I tell you what I DON’T like to do when I’m drunk. I hate tattooing. I detest it. I’ve done it once, no, not again. Not that it isn’t fun to tattoo. But I get bored, I want another beer. I want a smoke. I want to walk around. I want to eat the worm. I want to wake up naked in the back yard with one shoe on and no sock, and one sock on and no shoe. And the dog was licking me.
    Is.
    Drink 5, you know what I like about you?
    I’ll tell you. You’re reading this, that’s why. One day, maybe when I’m dead and gone and in Potter’s Field in the damned Bronx with Charlie Wagner (And I’d bet my life Apache Harry) some of you might even get a giggle out of it. Or a titter.
    Can you say titter here?
    Titter.
    Drink six
    You think you’re better than me, don’t you? With all your fancy art school training? You’re not my dad! I don’t have to take this. Ernie! Gimmie another drink, and a Shirley Temple for these… this…
    (Sobbing) I’m sorry. I love you guys. If I had a nickel for every time I said it… Let me share a cab with you home.
    Can you pick up the fare?
    (All correct spelling and grammar brought to you through the power of MS Office.- ED) (not Horton)
  3. Like
    gougetheeyes reacted to Gloomy Inks for a blog entry, Holy Crap! I made it through a whole minute of Ink Masters!   
    My lady and I just got cable, and cable internet, which is why you get to read more of my stuff. Lucky you. Yeah, huh?
    I'll not watch Ink Masters. Just won't happen. I got burned by tattoo shows long ago, and once bitten, last time on the channel. I'll give 'em a shot for a few minutes, but then I see pin striping cars, and I hate it.
    But ya know, I'll watch shows where they do cover ups all damned day long. I guess its the people person in me. What is tattooing if not the hardest of all the customer service positions; "I really like the weight of these lines," Machine buzzing away, "Goddamnit! Quit moving around or I'm gonna fuck you up!"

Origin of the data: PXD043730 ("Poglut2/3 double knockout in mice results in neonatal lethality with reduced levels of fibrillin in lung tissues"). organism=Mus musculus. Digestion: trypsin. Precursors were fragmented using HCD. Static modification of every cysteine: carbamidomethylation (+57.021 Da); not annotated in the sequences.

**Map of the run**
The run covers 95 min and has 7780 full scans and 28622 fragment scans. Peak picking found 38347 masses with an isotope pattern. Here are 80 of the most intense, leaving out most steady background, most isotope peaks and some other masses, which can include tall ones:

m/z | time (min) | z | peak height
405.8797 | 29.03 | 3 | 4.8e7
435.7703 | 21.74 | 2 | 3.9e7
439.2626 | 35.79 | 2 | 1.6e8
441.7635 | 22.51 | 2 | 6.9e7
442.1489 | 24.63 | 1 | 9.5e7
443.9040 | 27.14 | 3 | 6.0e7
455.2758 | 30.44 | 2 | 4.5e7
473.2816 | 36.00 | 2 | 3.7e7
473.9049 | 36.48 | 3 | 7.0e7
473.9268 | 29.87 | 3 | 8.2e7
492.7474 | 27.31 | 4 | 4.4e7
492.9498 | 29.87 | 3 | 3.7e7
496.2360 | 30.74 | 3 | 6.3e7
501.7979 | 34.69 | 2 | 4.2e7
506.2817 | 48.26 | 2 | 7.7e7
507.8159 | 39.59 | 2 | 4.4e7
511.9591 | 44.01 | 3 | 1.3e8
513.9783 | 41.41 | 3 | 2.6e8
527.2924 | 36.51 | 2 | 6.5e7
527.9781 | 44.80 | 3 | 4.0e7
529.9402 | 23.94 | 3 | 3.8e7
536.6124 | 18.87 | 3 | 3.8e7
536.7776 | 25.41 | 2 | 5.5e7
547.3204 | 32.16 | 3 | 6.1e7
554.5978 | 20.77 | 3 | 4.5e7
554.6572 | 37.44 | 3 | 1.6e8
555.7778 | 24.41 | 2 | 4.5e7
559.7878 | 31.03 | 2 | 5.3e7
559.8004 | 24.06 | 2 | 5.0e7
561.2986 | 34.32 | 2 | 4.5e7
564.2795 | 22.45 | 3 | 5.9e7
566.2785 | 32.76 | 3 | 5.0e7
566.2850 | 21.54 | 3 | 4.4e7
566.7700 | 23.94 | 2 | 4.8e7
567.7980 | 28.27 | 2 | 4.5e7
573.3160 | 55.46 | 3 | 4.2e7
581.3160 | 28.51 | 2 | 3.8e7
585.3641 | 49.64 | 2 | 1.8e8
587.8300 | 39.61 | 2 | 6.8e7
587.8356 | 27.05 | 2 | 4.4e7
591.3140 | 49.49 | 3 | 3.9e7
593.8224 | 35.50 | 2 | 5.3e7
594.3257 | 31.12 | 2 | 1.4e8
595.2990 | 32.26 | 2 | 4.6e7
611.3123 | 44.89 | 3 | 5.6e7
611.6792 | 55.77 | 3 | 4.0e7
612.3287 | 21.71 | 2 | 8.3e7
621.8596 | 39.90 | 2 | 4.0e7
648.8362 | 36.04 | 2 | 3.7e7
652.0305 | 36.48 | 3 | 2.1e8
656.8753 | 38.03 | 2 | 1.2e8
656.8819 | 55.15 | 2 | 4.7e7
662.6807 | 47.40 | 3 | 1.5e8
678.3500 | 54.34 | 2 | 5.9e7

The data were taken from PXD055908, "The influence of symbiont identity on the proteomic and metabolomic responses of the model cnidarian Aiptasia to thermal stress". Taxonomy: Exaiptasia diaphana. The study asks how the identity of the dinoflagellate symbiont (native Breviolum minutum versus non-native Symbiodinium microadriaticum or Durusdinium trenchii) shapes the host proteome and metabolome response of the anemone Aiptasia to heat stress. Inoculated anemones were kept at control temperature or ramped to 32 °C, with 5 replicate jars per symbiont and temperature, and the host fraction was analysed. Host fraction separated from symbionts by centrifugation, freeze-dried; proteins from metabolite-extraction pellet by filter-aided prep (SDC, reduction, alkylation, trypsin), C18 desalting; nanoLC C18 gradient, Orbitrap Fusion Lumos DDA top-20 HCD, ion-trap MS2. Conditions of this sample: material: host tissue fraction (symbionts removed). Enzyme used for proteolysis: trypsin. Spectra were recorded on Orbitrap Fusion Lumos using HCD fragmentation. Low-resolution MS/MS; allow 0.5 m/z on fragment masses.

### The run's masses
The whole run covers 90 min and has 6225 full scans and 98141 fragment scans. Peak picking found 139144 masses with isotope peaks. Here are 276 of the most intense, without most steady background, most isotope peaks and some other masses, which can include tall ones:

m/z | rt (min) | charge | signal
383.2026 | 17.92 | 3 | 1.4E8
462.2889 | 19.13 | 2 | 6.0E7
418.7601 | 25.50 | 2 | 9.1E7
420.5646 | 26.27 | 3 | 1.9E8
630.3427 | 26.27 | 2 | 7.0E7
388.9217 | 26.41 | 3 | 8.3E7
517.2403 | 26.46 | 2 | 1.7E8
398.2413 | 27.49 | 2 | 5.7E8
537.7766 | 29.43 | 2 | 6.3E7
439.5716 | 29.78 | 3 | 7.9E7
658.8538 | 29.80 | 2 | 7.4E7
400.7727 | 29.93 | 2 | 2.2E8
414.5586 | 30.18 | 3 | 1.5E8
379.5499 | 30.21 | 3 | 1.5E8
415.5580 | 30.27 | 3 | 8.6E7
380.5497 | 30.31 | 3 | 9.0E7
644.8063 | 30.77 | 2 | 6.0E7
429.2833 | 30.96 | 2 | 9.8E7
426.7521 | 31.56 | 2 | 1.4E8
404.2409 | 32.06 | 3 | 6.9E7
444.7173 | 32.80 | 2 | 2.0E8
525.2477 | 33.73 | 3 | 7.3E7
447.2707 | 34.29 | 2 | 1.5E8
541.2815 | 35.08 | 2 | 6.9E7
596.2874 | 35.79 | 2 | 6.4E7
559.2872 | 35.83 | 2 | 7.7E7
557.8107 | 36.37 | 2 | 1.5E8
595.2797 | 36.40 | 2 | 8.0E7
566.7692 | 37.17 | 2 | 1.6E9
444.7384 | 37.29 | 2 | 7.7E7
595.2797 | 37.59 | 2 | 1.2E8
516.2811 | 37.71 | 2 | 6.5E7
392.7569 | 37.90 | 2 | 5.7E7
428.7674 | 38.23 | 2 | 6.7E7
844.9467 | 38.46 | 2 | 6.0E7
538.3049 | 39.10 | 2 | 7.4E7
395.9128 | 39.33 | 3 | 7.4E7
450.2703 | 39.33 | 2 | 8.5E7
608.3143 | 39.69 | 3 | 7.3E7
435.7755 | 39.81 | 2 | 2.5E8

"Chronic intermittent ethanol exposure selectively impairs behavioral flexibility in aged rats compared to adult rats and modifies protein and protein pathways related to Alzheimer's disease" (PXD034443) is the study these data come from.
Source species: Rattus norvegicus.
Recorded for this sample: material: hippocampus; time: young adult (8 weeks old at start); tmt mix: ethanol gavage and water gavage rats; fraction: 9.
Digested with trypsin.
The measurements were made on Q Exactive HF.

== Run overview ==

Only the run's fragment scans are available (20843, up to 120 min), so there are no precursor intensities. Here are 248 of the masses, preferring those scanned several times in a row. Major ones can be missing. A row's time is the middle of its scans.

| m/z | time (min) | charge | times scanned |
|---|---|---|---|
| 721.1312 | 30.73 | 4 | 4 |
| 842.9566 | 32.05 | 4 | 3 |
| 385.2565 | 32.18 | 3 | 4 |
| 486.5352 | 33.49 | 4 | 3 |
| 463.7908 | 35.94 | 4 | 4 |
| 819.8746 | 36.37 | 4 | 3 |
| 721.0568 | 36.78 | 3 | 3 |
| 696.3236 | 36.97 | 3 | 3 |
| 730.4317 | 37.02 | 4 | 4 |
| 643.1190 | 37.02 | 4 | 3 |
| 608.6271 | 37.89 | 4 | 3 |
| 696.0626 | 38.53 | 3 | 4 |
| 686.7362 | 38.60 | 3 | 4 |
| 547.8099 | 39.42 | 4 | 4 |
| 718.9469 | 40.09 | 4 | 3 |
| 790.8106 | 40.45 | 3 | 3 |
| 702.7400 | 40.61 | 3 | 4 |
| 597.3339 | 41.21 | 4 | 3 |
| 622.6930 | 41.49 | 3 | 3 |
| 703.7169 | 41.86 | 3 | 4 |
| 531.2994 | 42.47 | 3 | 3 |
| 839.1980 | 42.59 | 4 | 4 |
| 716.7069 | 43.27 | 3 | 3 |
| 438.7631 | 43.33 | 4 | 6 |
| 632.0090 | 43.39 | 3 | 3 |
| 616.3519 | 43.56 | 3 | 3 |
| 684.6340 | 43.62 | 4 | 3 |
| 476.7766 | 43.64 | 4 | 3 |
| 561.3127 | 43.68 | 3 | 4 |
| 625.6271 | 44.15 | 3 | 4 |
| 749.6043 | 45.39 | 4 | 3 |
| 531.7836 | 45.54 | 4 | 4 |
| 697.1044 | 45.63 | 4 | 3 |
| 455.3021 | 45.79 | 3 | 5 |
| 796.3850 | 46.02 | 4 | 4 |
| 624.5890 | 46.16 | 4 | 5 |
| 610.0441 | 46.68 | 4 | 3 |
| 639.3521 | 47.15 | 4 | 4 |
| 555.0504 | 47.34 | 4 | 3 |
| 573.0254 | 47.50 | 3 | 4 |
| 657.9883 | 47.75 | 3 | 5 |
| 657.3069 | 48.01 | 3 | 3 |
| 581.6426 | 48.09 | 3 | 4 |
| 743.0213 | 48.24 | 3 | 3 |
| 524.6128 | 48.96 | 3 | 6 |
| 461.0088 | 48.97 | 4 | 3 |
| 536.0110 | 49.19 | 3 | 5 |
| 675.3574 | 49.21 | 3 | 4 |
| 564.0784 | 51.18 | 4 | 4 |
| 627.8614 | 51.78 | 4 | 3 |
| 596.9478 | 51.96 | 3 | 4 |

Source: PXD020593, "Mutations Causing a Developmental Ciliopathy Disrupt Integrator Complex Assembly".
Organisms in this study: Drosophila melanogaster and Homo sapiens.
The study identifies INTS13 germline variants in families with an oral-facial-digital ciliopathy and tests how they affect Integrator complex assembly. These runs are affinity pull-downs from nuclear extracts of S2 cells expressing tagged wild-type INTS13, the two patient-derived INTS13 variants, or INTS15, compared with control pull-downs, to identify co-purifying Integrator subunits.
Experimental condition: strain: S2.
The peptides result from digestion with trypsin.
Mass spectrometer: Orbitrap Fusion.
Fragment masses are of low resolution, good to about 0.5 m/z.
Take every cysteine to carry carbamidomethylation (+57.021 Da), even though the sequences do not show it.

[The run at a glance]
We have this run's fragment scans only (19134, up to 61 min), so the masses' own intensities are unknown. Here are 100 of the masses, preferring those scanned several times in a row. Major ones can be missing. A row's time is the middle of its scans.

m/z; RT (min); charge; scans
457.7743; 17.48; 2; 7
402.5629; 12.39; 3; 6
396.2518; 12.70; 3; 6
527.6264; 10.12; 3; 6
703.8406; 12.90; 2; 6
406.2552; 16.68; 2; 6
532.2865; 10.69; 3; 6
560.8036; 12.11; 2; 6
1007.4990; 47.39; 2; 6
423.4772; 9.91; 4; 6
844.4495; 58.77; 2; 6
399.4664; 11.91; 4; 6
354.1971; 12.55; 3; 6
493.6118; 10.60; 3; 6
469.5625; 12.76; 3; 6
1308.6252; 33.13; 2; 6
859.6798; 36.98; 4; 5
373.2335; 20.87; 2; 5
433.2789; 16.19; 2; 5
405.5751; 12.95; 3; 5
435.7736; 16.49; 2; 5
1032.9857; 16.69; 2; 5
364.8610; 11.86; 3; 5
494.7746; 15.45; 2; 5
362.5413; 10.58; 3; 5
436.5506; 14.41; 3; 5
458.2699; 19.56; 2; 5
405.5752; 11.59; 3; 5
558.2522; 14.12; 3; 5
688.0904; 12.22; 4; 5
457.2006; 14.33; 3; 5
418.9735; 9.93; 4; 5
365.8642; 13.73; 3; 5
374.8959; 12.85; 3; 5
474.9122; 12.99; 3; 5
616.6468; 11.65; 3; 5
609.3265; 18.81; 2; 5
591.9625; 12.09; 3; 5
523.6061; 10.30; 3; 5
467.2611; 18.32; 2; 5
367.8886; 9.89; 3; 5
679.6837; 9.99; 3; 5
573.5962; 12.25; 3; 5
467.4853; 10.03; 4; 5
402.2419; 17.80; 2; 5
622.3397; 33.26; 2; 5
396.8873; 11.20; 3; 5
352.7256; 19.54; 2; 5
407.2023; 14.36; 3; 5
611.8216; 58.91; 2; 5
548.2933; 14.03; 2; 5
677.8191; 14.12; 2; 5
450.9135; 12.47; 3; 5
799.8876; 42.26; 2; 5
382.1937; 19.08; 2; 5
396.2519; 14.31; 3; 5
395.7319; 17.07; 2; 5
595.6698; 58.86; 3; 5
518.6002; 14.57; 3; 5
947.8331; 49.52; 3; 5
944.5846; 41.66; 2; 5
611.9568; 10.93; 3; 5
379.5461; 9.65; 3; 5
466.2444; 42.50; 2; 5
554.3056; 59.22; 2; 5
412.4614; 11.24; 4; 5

So we're digging the show, and I can't keep track of time. Dates seem to be a recurring "I don't give a shit" subject, time however never seems to come up. It does with me though. I have to make conscious effort to keep track of things like when I need to be places, or when I have a some poor deluded dummy who likes me stick figures with a lemniscate that pass for pin ups with huge hooters. I do pretty good too, so hey. Sometimes though, I just lose it. Five hours or five minutes? I'll have no idea and I look up, shit, it's 5 AM.
    So this ad comes on for Ink Masters. Fer one, just cause you have tattoos, don't make you an expert Dave Navarro. What's really funny is that I almost called him Dave Grohl. I like the man's guitar playing, but he 'effed up a whole Chilli Peppers record. Never mind that.
    Oliver Peck. Oh, little Oliver. What an angry, shitty little guy you are to people. I mean, I know it was hard when you came up, and it must not have been easy. But settle down man! Calm yourself. And I like toothpicks as much as the next guy. You're at Sizzler though, and that is one of the few places I'll walk out with a tooth pick. Just smoke. Do it. Take your pills too.
    I didn't notice who the third judge was this season, so someone is spared my wrath.
    The ad goes on. And on. And, AHHAAHAHHAHAHHHAHHAHAHA!, it's still on. "Are we watching this?"
    "Yes, we are," My lady says.
    "Please turn it...," I say.
    "Can't," She replies.
    I'm getting agitated.
    "Why not?"
    She smiles.
    "The remote is in front of you," I turn to look at the chair that we use for a table.
    It is, in fact, on the chair.
    I turned it.